Words and image supplied by Ballance.
Healthy soil carries out many functions related to agricultural production and environmental quality, such as nutrient retention and cycling, carbon sequestration and storage, and water infiltration and storage. It is also the base of the food web, and provides habitat for culturally significant species and food sources.
So given its critical importance, what exactly is ‘healthy soil’?
The meaning of ‘healthy soil’ depends largely on land use, but it's commonly defined as ‘the continued capacity of the soil to function as a vital, living ecosystem that sustains plants, animals and humans’1.
Soil is formed by the interaction of rock, air, water and living things. Along with the interplay of these factors, human management also plays a part in determining its health.
Three broad, interrelated properties are measured to assess soil health: chemical, physical and biological.
The chemical aspect of soil refers to the levels of plant available macronutrients it holds.
Production removes the major macronutrients such as phosphorus and potassium from the soil, so these need to be regularly replaced. But aside from production’s impact, soil’s capacity to hold these nutrients can also vary.
Most soil particles are negatively charged, so attract positively charged ions (cations) such as potassium and magnesium. Cation exchange capacity (CEC) indicates the amount of negative charge in the soil, and its capacity to hold cations. CEC is largely a function of the ratio of sand, silt and clay, as well as the amount of soil organic matter.
Conversely, soil’s capacity to bind negatively charged ions (anions) such as phosphate and sulphur is measured by its anion storage capacity (ASC).
Soil acidity (pH) is also important, affecting the range, survival and functioning of soil microorganisms, including those that convert non-plant available forms of nutrients into plant available forms. A pH of around 6.0 is ideal.
The physical aspects of soil are its texture and structure.
This is largely determined by the soil’s composition, but also by conditions such as wetting and drying, freezing and thawing, foot and vehicle traffic and farming or cultivation techniques.
Healthy soil is 25 per cent air, 25 per cent water and about 8 to 15 per cent organic matter, both living and dead. The remaining 35 to 42 per cent is varying proportions of soil particles (silt, clay and sand) depending on the soil’s parent material.
Over time, soil particles and organic matter arrange into small aggregates (clumps), which provide the soil structure – the size, shape and aggregation of soil particles and their arrangement, including the pores (spaces) between them.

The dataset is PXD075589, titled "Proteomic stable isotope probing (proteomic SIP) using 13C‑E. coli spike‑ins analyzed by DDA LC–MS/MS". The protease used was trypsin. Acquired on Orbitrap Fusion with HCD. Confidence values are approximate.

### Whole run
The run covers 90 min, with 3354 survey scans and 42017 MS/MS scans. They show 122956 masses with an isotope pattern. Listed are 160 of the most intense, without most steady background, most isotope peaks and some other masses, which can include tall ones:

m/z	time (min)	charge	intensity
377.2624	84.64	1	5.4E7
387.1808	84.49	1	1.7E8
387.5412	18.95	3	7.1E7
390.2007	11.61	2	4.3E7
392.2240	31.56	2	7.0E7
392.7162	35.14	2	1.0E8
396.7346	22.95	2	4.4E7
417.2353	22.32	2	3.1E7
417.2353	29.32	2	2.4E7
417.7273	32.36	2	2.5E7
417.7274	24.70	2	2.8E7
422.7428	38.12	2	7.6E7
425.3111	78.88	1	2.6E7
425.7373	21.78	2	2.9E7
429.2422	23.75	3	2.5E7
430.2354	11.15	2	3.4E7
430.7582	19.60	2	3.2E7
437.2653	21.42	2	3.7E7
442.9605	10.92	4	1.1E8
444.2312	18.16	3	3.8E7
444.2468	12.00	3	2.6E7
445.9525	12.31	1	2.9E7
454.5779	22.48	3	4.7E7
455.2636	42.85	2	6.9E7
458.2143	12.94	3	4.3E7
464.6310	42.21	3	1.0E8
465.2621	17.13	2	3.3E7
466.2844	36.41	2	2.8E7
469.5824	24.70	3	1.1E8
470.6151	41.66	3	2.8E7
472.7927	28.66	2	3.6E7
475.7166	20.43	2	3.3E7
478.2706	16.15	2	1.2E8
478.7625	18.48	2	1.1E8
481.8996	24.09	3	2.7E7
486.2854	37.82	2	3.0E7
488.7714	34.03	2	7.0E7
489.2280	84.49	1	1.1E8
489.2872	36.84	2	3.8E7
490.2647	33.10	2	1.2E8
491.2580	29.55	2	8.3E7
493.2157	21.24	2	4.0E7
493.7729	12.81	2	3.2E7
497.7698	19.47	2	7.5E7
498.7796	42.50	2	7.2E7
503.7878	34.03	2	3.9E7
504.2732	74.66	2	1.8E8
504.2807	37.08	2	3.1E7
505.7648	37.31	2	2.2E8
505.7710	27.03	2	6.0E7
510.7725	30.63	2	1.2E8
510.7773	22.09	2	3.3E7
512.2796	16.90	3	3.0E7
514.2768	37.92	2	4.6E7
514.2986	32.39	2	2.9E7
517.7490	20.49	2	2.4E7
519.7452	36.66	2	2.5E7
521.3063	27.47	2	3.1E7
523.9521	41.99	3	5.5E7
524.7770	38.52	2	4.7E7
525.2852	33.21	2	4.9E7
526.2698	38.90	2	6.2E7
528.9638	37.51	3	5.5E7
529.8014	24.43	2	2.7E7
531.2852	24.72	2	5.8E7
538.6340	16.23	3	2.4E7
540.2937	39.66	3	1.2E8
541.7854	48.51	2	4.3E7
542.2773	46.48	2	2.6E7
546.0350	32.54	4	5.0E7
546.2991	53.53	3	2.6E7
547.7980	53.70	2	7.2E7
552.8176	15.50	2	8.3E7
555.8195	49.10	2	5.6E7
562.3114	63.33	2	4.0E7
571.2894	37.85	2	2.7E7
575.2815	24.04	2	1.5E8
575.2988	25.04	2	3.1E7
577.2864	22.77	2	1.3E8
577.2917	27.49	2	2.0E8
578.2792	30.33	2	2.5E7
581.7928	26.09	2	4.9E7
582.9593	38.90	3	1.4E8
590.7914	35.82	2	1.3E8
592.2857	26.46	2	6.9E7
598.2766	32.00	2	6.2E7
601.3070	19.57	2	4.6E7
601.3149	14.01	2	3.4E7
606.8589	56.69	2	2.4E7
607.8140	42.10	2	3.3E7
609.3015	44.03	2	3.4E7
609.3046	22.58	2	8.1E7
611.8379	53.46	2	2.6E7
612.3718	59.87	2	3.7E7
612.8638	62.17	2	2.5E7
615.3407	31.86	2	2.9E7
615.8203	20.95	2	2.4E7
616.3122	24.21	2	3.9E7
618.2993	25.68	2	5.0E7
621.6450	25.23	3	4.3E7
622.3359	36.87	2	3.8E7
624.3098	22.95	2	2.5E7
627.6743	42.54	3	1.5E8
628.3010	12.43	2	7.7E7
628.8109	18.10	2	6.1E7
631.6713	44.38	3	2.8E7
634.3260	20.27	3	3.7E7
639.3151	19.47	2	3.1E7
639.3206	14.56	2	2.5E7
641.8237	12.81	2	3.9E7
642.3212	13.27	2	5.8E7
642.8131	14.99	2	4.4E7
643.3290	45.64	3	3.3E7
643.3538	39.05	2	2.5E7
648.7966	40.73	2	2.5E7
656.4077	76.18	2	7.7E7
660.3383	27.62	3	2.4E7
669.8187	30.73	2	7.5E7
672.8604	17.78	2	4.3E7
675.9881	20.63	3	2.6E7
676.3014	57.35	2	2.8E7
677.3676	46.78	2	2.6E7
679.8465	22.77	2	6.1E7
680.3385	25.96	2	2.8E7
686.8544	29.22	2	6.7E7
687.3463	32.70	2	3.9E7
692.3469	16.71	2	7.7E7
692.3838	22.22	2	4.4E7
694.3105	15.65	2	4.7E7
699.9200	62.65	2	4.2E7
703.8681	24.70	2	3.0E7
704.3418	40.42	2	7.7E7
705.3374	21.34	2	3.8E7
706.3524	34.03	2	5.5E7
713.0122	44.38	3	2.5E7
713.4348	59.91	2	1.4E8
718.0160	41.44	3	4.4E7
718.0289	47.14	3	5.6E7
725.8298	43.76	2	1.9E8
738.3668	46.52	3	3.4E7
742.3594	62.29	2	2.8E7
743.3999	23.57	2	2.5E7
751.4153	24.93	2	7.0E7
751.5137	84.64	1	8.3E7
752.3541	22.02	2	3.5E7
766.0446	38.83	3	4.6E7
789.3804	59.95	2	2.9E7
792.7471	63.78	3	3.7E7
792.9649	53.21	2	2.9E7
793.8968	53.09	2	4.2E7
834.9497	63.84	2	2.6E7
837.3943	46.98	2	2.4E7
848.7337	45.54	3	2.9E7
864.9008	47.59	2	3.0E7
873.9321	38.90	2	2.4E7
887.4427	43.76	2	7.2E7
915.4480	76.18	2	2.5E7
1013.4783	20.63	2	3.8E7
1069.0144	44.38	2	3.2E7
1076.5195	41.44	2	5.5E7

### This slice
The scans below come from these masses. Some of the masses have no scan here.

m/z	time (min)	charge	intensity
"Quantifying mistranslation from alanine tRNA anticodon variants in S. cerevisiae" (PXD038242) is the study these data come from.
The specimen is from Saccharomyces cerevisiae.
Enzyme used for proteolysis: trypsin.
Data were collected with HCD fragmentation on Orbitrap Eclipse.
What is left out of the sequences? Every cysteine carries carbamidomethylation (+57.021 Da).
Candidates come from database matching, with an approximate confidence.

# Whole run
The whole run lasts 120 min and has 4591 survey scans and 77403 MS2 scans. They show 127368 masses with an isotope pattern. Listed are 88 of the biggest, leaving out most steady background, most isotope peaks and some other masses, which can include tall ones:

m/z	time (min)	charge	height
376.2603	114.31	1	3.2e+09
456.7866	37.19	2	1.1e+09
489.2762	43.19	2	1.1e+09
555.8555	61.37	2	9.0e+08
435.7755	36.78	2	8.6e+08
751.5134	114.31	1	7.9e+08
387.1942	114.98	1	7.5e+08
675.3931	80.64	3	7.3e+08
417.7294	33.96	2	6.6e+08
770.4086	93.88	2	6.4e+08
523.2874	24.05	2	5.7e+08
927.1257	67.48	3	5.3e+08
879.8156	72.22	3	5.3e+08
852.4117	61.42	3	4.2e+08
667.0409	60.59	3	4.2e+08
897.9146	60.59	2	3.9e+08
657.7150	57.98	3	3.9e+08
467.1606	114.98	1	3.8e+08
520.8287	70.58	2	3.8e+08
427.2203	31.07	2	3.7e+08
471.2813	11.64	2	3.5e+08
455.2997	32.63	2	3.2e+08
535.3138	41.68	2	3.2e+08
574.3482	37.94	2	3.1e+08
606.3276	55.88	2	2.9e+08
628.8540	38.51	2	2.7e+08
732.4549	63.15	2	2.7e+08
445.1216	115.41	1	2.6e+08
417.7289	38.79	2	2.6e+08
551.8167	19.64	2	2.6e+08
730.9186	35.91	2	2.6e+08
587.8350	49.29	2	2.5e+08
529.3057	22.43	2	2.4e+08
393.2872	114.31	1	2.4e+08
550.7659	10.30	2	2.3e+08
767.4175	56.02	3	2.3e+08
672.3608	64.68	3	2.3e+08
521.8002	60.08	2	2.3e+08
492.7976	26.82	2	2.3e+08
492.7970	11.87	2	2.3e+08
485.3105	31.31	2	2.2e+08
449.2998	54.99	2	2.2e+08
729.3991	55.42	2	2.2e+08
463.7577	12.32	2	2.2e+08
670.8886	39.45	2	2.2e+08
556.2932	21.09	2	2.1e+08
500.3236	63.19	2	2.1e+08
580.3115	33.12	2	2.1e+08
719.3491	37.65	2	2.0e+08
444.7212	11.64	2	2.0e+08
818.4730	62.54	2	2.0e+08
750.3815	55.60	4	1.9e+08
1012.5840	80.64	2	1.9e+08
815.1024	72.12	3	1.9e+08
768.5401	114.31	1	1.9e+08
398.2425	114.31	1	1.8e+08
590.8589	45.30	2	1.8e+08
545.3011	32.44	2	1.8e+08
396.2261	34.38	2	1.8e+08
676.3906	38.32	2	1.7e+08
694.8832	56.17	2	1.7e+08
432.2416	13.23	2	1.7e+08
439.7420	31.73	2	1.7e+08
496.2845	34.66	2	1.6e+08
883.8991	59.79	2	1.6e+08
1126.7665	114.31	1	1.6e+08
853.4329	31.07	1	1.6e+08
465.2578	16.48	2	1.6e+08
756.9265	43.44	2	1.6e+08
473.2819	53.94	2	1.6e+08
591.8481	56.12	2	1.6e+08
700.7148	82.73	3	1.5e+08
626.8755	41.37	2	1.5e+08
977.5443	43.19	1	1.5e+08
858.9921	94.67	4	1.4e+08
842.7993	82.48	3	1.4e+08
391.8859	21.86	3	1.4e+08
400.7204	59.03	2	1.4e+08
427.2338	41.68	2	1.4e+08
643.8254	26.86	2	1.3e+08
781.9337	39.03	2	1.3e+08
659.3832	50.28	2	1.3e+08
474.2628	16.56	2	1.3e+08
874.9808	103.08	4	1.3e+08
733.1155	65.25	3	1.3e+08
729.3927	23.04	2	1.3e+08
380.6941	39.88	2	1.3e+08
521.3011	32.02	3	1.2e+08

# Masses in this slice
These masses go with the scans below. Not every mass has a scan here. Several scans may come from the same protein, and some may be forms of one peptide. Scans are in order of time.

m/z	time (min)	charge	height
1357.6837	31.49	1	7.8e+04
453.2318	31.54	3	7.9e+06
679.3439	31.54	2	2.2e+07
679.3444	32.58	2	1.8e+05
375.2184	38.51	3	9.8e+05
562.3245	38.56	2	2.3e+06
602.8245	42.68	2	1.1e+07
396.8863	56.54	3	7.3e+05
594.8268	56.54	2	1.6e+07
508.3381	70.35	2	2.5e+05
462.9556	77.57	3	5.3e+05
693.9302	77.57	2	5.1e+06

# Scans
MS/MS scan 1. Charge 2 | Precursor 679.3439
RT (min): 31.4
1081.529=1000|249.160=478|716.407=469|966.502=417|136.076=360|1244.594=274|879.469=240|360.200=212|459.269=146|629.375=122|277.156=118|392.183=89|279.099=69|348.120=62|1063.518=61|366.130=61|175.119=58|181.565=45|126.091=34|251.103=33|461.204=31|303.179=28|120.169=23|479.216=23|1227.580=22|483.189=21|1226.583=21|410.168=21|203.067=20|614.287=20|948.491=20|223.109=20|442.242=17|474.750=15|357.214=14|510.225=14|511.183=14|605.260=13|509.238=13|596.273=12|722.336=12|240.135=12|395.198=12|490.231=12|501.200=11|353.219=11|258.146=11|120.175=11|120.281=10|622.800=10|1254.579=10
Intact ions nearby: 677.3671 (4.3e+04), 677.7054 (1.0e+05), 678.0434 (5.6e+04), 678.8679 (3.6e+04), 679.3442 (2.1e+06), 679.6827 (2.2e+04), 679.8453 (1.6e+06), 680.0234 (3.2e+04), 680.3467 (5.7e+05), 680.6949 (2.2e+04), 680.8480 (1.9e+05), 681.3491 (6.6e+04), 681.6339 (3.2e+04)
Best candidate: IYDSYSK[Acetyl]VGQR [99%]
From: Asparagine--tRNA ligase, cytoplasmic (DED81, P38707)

Well structured soil has plenty of pore space for air, water movement and root growth. Ideal soils have both large and smaller pores, allowing water to move through the larger pores, and be stored in the smaller pores for plant uptake. The pores also provide air for many soil organisms.
Many physical soil properties can easily be assessed visually. Visual Soil Assessment (VSA) is a reliable, cheap way to score soil condition, using basic equipment and the Visual Soil Assessment field guide. The guide provides scorecards, information and images to help assess key biophysical indicators of soil quality and plant performance. VSA guides and soil management guidelines are available for free through some regional councils, or at www.landcareresearch.co.nz/ publications/vsa-field-guide/.
The biological aspect covers the organic matter, both living and non-living, soil contains.
Organic matter can improve soil structure, and increase its capacity to provide and retain nutrients and store water. Although organic matter is a relatively small part of soil (8 to 15 per cent) it holds a huge amount of life and differentiates soil from its parent material.
Living organic matter includes organisms and plants, such as protozoa, nematodes, arthropods and earthworms. Non-living organic matter includes decomposing plant and animal residues and substances exuded by plant roots.
Directly measuring soil’s biological health is difficult, but earthworm density and diversity can provide an estimate, as can measuring Hot Water Extractable Carbon (correlated with microbial biomass) or Anaerobically Mineralisable Nitrogen (indicates soil organism activity and health).
For more support, talk to your Ballance Nutrient Specialist or Ruralco Representative.